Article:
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For the insect commonly called a fishfly in Canada, see Mayfly.
Male fishfly (Chauliodinae ssp).
Scientific classification e
Kingdom: Animalia
Phylum: Arthropoda
Class: Insecta
Order: Megaloptera
Family: Corydalidae
Subfamily: Chauliodinae

Fishflies are members of the subfamily Chauliodinae, belonging to the megalopteran family Corydalidae.[1] They are most easily distinguished from their closest relatives, dobsonflies, by the jaws (mandibles) and antennae. In contrast to the large jaws (especially in males) of dobsonflies, fishfly mandibles are not particularly noticeable or distinctive, and the males have feathery antennae similar to many large moths. Chauliodes pectinicornis, the "summer fishfly", is a well-known species in North America.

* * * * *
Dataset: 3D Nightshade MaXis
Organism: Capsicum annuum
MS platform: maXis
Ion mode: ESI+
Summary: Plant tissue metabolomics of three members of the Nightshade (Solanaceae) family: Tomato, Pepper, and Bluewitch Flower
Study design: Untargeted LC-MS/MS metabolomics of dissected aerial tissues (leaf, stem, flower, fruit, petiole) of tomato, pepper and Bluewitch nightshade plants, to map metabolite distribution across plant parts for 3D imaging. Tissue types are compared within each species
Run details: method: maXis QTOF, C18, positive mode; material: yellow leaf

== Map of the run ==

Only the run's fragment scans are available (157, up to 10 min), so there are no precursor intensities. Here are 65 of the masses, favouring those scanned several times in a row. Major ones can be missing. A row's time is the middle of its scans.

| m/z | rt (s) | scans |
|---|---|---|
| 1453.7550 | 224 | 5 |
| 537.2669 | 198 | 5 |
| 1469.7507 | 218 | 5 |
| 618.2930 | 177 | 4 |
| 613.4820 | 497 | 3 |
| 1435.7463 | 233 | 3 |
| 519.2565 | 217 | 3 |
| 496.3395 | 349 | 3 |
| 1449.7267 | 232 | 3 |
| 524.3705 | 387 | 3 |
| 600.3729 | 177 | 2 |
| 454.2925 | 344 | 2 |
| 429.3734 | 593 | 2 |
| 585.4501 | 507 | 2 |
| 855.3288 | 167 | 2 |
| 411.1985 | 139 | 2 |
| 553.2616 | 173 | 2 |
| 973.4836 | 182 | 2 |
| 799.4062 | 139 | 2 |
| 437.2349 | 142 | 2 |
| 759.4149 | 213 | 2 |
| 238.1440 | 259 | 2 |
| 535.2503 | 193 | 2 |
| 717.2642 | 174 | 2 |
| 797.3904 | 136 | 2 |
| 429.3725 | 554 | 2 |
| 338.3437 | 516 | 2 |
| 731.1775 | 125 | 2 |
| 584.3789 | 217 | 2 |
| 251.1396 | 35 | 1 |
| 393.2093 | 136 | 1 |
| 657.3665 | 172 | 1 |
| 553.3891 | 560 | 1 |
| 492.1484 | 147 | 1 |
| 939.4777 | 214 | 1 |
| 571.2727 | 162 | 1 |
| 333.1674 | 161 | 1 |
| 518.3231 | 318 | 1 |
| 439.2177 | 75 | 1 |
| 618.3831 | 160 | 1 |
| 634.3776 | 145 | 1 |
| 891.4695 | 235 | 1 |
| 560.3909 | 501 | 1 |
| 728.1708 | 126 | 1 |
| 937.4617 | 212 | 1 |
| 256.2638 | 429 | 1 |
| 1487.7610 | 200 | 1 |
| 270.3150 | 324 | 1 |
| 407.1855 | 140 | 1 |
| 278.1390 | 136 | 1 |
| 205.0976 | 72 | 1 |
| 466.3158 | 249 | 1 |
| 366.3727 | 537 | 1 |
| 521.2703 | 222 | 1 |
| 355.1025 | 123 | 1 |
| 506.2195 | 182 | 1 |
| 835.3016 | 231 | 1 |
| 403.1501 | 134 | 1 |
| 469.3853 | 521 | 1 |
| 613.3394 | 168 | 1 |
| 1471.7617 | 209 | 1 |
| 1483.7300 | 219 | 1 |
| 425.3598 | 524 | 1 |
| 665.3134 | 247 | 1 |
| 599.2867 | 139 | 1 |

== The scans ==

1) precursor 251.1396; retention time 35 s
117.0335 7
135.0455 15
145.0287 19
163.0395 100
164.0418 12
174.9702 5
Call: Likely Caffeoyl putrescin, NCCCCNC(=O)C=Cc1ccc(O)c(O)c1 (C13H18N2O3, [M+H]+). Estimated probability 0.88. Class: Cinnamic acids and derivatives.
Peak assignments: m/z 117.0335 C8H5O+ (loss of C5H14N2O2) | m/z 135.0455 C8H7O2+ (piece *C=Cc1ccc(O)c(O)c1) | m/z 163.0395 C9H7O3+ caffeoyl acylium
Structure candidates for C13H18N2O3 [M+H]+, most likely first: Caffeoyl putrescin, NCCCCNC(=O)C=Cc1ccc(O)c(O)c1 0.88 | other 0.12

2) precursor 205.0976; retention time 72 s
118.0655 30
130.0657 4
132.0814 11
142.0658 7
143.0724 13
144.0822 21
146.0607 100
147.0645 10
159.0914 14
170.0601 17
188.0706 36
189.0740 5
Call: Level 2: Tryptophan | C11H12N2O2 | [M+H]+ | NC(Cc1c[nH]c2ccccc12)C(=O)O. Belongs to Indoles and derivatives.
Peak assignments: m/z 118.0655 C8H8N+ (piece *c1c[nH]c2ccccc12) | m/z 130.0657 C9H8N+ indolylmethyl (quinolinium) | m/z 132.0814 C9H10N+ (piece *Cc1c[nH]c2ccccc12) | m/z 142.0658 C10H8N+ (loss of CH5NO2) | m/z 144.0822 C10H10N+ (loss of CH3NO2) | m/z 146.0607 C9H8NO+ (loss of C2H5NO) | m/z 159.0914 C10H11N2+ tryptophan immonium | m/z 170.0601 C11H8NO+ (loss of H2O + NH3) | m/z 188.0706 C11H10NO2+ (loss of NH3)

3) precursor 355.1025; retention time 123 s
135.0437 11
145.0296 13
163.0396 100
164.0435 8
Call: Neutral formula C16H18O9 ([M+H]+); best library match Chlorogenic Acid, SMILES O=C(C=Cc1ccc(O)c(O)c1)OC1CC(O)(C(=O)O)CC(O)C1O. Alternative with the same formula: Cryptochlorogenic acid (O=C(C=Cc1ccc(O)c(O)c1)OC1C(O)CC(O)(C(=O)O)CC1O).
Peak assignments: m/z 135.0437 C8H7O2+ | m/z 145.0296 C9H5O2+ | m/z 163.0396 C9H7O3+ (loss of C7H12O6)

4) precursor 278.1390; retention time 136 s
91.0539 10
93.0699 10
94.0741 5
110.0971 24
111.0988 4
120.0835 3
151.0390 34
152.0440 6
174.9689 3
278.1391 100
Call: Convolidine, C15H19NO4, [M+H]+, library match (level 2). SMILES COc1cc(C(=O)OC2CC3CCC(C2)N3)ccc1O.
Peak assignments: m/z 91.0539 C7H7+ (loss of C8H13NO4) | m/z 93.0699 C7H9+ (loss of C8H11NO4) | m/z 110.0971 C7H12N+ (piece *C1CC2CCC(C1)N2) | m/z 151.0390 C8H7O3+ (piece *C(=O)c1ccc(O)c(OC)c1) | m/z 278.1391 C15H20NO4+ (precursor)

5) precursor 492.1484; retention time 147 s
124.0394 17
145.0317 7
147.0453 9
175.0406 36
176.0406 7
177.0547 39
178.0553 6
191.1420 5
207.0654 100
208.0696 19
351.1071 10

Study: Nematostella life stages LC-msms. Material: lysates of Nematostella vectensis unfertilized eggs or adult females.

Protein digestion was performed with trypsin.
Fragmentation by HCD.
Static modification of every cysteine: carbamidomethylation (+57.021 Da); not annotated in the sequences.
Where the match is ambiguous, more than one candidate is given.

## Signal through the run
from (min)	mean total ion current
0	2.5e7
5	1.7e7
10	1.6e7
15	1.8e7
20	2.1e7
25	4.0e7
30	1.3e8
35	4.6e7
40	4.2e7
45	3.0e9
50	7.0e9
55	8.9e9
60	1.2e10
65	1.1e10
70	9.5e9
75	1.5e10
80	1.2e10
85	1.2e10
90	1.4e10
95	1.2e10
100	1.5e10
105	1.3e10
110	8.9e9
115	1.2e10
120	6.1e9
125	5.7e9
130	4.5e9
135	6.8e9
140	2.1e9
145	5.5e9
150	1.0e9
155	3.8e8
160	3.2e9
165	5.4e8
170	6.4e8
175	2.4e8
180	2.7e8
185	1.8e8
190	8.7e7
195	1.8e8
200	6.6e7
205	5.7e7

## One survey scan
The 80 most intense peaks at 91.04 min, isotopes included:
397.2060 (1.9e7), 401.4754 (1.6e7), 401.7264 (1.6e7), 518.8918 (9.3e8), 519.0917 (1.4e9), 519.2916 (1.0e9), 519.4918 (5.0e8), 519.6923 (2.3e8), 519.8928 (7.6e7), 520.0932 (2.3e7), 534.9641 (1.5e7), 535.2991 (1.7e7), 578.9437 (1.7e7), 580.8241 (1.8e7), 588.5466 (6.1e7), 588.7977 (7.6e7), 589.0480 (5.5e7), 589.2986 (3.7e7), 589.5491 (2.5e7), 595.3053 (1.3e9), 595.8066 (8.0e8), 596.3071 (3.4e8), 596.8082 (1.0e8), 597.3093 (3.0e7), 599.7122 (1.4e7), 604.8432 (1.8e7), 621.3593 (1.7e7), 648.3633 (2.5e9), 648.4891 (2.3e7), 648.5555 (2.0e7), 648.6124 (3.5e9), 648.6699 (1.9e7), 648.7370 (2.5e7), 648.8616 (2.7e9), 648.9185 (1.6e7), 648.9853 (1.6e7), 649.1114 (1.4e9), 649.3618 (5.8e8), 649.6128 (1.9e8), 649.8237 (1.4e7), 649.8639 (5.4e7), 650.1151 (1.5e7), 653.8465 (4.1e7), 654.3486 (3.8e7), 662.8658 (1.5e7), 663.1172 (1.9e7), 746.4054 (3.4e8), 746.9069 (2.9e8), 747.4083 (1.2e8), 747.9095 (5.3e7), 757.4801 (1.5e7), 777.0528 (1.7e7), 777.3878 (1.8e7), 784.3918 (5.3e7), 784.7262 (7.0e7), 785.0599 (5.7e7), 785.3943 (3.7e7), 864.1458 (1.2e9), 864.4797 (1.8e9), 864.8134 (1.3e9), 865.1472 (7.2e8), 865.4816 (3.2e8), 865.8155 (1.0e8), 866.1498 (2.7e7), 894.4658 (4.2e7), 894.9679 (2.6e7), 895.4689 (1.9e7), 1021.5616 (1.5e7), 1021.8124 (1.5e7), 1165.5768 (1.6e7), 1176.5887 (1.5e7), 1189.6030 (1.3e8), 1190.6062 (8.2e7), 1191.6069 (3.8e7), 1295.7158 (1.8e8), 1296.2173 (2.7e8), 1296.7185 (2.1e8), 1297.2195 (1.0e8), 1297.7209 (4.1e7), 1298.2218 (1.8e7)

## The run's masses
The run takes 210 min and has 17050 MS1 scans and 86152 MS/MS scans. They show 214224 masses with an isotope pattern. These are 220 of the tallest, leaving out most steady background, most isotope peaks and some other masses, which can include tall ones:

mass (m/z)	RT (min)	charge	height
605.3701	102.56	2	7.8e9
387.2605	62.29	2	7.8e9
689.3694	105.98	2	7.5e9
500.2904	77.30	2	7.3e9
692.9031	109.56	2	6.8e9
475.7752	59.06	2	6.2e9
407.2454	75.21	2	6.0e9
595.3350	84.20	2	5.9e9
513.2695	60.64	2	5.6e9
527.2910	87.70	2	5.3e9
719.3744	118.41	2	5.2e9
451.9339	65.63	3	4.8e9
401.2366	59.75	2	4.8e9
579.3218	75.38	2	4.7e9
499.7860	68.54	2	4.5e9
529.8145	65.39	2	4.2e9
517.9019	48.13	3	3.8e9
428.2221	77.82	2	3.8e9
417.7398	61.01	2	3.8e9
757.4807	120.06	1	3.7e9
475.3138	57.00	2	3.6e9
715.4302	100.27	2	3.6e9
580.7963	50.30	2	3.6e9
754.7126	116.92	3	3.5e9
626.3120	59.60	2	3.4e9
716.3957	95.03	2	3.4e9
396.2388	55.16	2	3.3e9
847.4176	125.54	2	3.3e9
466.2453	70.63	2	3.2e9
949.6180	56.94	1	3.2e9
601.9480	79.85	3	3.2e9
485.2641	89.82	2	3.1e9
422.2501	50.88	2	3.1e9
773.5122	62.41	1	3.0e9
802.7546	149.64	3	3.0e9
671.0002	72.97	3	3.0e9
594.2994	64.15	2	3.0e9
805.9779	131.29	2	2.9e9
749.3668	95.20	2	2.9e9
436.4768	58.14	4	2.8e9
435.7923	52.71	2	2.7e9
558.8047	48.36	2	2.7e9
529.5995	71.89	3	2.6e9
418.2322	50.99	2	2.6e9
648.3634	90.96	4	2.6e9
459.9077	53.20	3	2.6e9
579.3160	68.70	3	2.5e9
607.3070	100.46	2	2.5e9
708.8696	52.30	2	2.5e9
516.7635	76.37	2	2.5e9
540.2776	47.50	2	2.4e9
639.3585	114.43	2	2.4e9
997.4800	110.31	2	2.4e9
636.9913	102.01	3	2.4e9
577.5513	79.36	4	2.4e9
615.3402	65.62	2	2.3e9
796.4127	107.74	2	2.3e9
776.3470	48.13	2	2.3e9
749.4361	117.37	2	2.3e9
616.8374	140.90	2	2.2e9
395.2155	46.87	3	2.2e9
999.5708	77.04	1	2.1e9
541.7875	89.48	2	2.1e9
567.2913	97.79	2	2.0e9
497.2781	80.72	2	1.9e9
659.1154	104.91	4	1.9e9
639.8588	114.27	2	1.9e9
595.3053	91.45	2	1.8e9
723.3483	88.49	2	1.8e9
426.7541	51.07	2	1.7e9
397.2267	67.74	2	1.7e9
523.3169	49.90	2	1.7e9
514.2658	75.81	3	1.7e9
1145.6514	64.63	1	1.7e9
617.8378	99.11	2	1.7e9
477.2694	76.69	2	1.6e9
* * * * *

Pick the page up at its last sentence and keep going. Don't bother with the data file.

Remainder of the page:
In contrast to mayflies, which are small and usually live for a day or less as adults, fishflies are quite large, with a wingspan of 2.5 to 3 inches (6 to 8 cm). They will eat aquatic plants as well as small animals including vertebrates like minnows and tadpoles, and may live up to seven days as adults. Their entire lifespan is several years, but most of this time is spent as larvae.


  1. ^ See references in Haaramo (2008)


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